- Amazon is under fire after refusing to cut the NRA’s TV show from its streaming service.
- The e-commerce giant’s behaviour is under the microscope, as cities offer up millions of dollars in tax incentives as they compete over HQ2.
- Walmart was once portrayed as the biggest villain in American capitalism. Now, Amazon is becoming the new symbol of everything that’s wrong with big business.
As Americans demand that companies take a stand on gun control, Walmart is stepping up – and Amazon is falling short.
Gun-control activists are calling for Amazon to cut ties with the NRA and stop offering the guns-rights group’s TV channel as part of its streaming service. So far, the e-commerce giant has stayed silent, despite boycott threats.
While Amazon continues to stream NRATV, more than a dozen companies have cut ties with the NRA following the shooting in Parkland, Florida that killed 17 people.
Amazon’s silence is especially notable in contrast to the reaction of another industry giant: Walmart.
On Wednesday, Walmart announced it will raise age restrictions for the purchase of firearms and ammunition to 21.
It was a move that Walmart didn’t have to make. The retailer stopped carrying assault-style rifles in 2015. Unlike Amazon, there were no boycott efforts being organised against the retailer.
The reactions to NRA boycotts reveals how Walmart has become more attuned to customers’ perceptions – and how Amazon is turning into one of the biggest villains in retail.
HQ2 puts Amazon under the microscope
The search for HQ2 has helped put a microscope on Amazon’s lobbying efforts and its impact on cities – and not everything that is coming into focus is pretty.
While Amazon’s explosive growth has transformed Seattle, many residents say that changes aren’t all for the best.
Skyrocketing housing prices, unrelenting traffic, overcrowding has inspired residents to dub Amazon’s impact “Amageddon.” Local businesses have been forced out, as prices increase and Amazon headquarters expand into “Amazonia.”
“There are a lot of people in Seattle who are at the losing end of the prosperity that Amazon brings,” Knute Berger, a journalist, historian, and Seattle native, told Business Insider. “There has been a lot of displacement. Minority communities have largely been driven out of the city for less expensive suburbs, and competition for homes and rents has dramatically increased, contributing to the rising homeless population.”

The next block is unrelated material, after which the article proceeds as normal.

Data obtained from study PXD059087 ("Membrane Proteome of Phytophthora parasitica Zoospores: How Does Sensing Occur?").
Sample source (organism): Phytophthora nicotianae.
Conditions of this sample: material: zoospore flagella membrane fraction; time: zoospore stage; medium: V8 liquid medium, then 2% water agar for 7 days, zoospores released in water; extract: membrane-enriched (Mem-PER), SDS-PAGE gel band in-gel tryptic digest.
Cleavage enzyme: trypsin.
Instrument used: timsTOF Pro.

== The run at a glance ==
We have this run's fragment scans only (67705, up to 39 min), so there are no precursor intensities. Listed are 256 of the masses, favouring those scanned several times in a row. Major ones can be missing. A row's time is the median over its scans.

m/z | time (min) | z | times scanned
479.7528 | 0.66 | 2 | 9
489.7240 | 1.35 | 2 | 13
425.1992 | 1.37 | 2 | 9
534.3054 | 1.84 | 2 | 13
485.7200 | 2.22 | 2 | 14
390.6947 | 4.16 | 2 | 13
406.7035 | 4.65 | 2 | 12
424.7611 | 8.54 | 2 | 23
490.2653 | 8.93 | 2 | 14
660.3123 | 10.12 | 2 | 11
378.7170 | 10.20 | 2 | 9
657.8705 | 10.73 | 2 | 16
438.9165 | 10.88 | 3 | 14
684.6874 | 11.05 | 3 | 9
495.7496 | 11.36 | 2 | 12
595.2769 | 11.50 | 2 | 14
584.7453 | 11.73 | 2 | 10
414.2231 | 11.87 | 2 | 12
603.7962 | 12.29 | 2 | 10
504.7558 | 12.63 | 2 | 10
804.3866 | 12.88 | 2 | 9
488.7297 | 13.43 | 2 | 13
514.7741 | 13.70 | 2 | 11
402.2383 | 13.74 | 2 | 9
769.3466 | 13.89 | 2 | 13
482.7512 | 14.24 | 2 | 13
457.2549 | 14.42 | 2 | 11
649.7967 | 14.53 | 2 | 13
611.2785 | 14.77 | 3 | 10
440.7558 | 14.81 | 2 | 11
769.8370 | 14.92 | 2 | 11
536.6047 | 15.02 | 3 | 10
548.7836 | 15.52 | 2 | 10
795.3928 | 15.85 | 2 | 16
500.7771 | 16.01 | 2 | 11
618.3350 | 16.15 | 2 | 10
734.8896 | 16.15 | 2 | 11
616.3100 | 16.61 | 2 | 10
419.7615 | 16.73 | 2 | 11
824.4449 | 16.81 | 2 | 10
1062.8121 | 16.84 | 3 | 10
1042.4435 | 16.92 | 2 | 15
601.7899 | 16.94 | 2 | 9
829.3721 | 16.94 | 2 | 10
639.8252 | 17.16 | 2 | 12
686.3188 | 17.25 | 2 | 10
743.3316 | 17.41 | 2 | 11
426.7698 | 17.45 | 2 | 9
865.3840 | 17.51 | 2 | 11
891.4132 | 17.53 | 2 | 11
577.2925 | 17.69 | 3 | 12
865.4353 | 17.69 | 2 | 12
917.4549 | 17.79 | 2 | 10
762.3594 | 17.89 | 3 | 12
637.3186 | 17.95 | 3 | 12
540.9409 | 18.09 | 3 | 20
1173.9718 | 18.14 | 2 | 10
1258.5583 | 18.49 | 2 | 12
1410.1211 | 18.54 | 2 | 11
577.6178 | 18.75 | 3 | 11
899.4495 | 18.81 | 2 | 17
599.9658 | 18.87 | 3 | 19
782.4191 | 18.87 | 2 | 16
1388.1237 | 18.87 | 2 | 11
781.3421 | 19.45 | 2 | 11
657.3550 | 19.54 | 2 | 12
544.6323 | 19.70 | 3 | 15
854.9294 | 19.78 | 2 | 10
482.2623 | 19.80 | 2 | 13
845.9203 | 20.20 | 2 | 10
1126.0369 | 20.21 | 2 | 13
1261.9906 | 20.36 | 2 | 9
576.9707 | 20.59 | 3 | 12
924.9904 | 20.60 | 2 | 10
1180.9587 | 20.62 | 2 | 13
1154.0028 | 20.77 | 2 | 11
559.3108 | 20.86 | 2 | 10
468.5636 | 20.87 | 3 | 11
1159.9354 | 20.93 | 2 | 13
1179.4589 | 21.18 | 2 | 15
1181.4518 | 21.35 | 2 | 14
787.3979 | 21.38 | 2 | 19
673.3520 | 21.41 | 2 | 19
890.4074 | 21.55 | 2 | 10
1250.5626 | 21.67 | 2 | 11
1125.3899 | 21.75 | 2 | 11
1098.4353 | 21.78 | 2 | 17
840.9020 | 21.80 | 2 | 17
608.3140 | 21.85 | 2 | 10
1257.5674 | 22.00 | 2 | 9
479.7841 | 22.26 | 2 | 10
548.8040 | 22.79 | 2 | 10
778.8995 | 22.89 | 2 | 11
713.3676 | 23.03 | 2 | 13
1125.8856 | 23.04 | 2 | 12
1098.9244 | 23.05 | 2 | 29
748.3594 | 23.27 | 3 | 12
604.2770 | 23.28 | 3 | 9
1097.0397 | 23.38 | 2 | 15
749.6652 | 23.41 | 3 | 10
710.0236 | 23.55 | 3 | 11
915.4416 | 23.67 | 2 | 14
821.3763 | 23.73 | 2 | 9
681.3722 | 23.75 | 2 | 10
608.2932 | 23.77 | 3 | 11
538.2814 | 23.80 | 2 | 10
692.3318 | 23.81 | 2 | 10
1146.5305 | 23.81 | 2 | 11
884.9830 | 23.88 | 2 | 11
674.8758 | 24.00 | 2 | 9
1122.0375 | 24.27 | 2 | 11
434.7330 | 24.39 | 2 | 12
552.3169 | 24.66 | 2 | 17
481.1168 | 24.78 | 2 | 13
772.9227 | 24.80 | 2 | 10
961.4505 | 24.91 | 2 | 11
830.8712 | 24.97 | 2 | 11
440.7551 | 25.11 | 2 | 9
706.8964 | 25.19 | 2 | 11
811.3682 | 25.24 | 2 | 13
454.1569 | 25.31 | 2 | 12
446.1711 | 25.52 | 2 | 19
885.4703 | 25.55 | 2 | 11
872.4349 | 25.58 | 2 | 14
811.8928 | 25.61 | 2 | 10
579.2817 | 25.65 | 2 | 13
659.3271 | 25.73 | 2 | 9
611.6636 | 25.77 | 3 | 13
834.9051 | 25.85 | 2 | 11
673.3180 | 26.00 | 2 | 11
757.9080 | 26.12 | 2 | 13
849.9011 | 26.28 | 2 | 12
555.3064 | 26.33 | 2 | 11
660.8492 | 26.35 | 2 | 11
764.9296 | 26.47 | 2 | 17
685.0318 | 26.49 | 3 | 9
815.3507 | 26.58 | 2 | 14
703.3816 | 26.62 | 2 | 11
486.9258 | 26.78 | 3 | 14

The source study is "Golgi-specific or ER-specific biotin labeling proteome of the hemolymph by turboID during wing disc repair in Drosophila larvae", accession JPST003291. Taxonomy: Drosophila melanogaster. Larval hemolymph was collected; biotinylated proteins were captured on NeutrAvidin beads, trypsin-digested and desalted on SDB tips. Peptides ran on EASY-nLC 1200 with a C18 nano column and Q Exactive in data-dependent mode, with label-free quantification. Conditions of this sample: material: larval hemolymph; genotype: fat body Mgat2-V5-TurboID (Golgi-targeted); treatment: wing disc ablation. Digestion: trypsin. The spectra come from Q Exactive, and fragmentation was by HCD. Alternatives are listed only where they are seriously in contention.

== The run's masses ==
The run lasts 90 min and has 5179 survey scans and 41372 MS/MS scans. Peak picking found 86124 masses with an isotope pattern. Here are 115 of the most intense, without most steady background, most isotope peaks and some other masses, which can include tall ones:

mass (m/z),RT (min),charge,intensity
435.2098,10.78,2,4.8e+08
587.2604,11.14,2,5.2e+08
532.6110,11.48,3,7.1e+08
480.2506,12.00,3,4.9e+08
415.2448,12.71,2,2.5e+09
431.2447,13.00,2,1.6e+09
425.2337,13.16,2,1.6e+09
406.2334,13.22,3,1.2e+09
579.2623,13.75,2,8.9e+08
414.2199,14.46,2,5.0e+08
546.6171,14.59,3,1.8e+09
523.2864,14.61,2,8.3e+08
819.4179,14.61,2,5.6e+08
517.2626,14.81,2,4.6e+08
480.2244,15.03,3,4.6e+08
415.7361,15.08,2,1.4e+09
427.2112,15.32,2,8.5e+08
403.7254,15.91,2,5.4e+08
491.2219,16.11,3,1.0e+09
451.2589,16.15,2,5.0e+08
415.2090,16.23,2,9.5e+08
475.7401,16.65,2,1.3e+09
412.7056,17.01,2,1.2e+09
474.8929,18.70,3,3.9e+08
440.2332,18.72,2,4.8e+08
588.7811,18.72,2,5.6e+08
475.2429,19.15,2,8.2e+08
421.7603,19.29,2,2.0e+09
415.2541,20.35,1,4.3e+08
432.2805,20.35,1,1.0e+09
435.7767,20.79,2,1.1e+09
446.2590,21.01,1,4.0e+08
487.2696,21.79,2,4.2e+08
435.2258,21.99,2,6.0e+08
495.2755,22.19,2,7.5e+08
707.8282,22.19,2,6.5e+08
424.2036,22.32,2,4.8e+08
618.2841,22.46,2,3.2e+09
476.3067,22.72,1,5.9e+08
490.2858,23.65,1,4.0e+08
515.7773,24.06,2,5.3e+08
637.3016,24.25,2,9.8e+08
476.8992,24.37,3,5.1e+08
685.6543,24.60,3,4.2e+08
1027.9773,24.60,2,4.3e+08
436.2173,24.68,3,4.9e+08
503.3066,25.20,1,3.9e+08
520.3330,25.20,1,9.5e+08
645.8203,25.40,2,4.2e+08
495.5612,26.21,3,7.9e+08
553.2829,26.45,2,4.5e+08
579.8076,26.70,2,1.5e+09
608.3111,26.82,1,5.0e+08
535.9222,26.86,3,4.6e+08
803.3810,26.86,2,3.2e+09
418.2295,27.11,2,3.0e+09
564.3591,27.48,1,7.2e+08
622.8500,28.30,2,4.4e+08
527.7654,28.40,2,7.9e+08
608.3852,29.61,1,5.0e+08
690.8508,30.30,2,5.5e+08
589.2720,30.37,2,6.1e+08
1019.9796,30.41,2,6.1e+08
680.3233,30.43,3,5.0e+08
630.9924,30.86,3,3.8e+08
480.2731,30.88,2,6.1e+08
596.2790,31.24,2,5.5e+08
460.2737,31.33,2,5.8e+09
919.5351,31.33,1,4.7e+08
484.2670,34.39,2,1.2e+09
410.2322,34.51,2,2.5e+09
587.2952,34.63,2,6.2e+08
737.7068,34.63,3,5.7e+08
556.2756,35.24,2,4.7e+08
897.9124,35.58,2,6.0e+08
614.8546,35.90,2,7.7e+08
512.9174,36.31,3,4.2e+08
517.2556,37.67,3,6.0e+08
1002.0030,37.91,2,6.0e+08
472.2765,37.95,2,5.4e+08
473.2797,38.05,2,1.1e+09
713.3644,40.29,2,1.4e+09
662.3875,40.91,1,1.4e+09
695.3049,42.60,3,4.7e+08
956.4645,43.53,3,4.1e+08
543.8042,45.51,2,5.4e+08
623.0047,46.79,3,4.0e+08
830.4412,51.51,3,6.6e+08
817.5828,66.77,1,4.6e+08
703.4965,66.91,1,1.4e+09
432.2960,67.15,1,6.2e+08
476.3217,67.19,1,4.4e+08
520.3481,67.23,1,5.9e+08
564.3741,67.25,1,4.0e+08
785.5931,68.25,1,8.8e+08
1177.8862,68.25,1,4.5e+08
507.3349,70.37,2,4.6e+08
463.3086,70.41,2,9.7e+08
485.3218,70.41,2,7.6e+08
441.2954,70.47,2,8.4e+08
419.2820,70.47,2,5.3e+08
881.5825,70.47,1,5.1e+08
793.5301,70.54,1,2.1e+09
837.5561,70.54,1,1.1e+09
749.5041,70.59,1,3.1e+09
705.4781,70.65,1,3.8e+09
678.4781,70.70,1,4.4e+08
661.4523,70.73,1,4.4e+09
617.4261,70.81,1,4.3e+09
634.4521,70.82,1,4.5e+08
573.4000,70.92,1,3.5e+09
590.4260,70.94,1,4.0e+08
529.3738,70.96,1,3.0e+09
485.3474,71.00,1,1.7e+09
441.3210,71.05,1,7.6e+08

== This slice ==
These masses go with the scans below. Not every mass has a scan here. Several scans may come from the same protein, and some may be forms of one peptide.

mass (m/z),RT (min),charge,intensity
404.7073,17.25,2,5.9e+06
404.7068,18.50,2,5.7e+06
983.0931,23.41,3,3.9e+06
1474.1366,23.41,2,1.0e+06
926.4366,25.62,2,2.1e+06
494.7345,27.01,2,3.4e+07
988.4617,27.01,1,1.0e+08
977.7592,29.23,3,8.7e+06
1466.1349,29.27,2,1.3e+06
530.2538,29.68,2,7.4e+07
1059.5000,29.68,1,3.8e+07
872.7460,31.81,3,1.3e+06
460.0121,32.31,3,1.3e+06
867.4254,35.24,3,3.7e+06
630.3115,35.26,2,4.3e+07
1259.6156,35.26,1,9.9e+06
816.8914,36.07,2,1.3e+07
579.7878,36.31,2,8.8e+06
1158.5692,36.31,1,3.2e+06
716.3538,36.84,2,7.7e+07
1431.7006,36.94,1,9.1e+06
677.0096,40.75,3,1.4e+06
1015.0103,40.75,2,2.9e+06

As Amazon prepares to pick the site for its second headquarters, some residents of the potential cities have concerns that they will face similar consequences.
Rents are expected to increase, which could drive out long-time residents in favour of Amazon employees. Traffic is also predicted to explode. And, experts warn that hosting HQ2 may not be provide the payoff that local business need.
Amazon’s methods of picking its next headquarters is also raising some eyebrows.
The company has explicitly said financial incentives will be one of the biggest factors it considers in making its decision for where to place its new headquarters. Cities’ proposals include hundreds of millions of dollars in tax incentives for Amazon if picked to the site of HQ2.
Providing enormous tax breaks to one of the most successful companies in the world rubs some people the wrong way. A petition started by a group of elite economists argued that cities should band together against such incentives, as they “divert funds that could be put to better use underwriting public services such as schools, housing programs, job training, and transportation”
In response to criticism, Amazon has touted its investments in Seattle and how the deal could pay off for the city that becomes home to its second headquarters.
“Amazon has invested over $US4 billion in its urban campus in Seattle and paid more than $US25 billion in compensation to its employees over the last seven years,” the company said in a statement. “We estimate these investments resulted in an additional $US38 billion to the city’s economy from 2010 to 2016 and created more than 50,000 additional jobs on top of our direct hires.”
Americans are turning on Amazon
For a long time, Amazon’s progressive, tech-y reputation has shielded it from criticism of industry giants like Walmart.
Now, that’s changing, with a series of incidents denting how Americans perceive the chain.
Grab Your Wallet, an online anti-Trump campaign, has been encouraging people to boycott Amazon until the e-commerce giant stops selling Trump-related products and running ads on the far-right website Breitbart News. The group redoubled calls to boycott Amazon with the company’s recent refusal to cut ties with the NRA.
In July, Birkenstock CEO David Kahan sent sellers of the brand’s shoes a brutal five-page email that accused Amazon of launching an “assault on decency.” Birkenstock had encountered issues with the ecommerce giant selling counterfeit shoes, The Washington Post reported.
Then there’s the question of Amazon’s treatment of its employees.
While Amazon has been applauded for its impressive benefits, the company has been criticised following reports of long hours and poor working conditions in warehouses. Some white-collar workers have described a brutal working environment where people cry at their desks after being pushed to their breaking point.
Basically, Amazon’s reputation is taking a hit from all sides.
Walmart was seen as the biggest villain in American capitalism in the second half of the 20th century. Now, as e-commerce explodes, Amazon is becoming the new symbol for everything that’s wrong with big business in the US in the 21st century.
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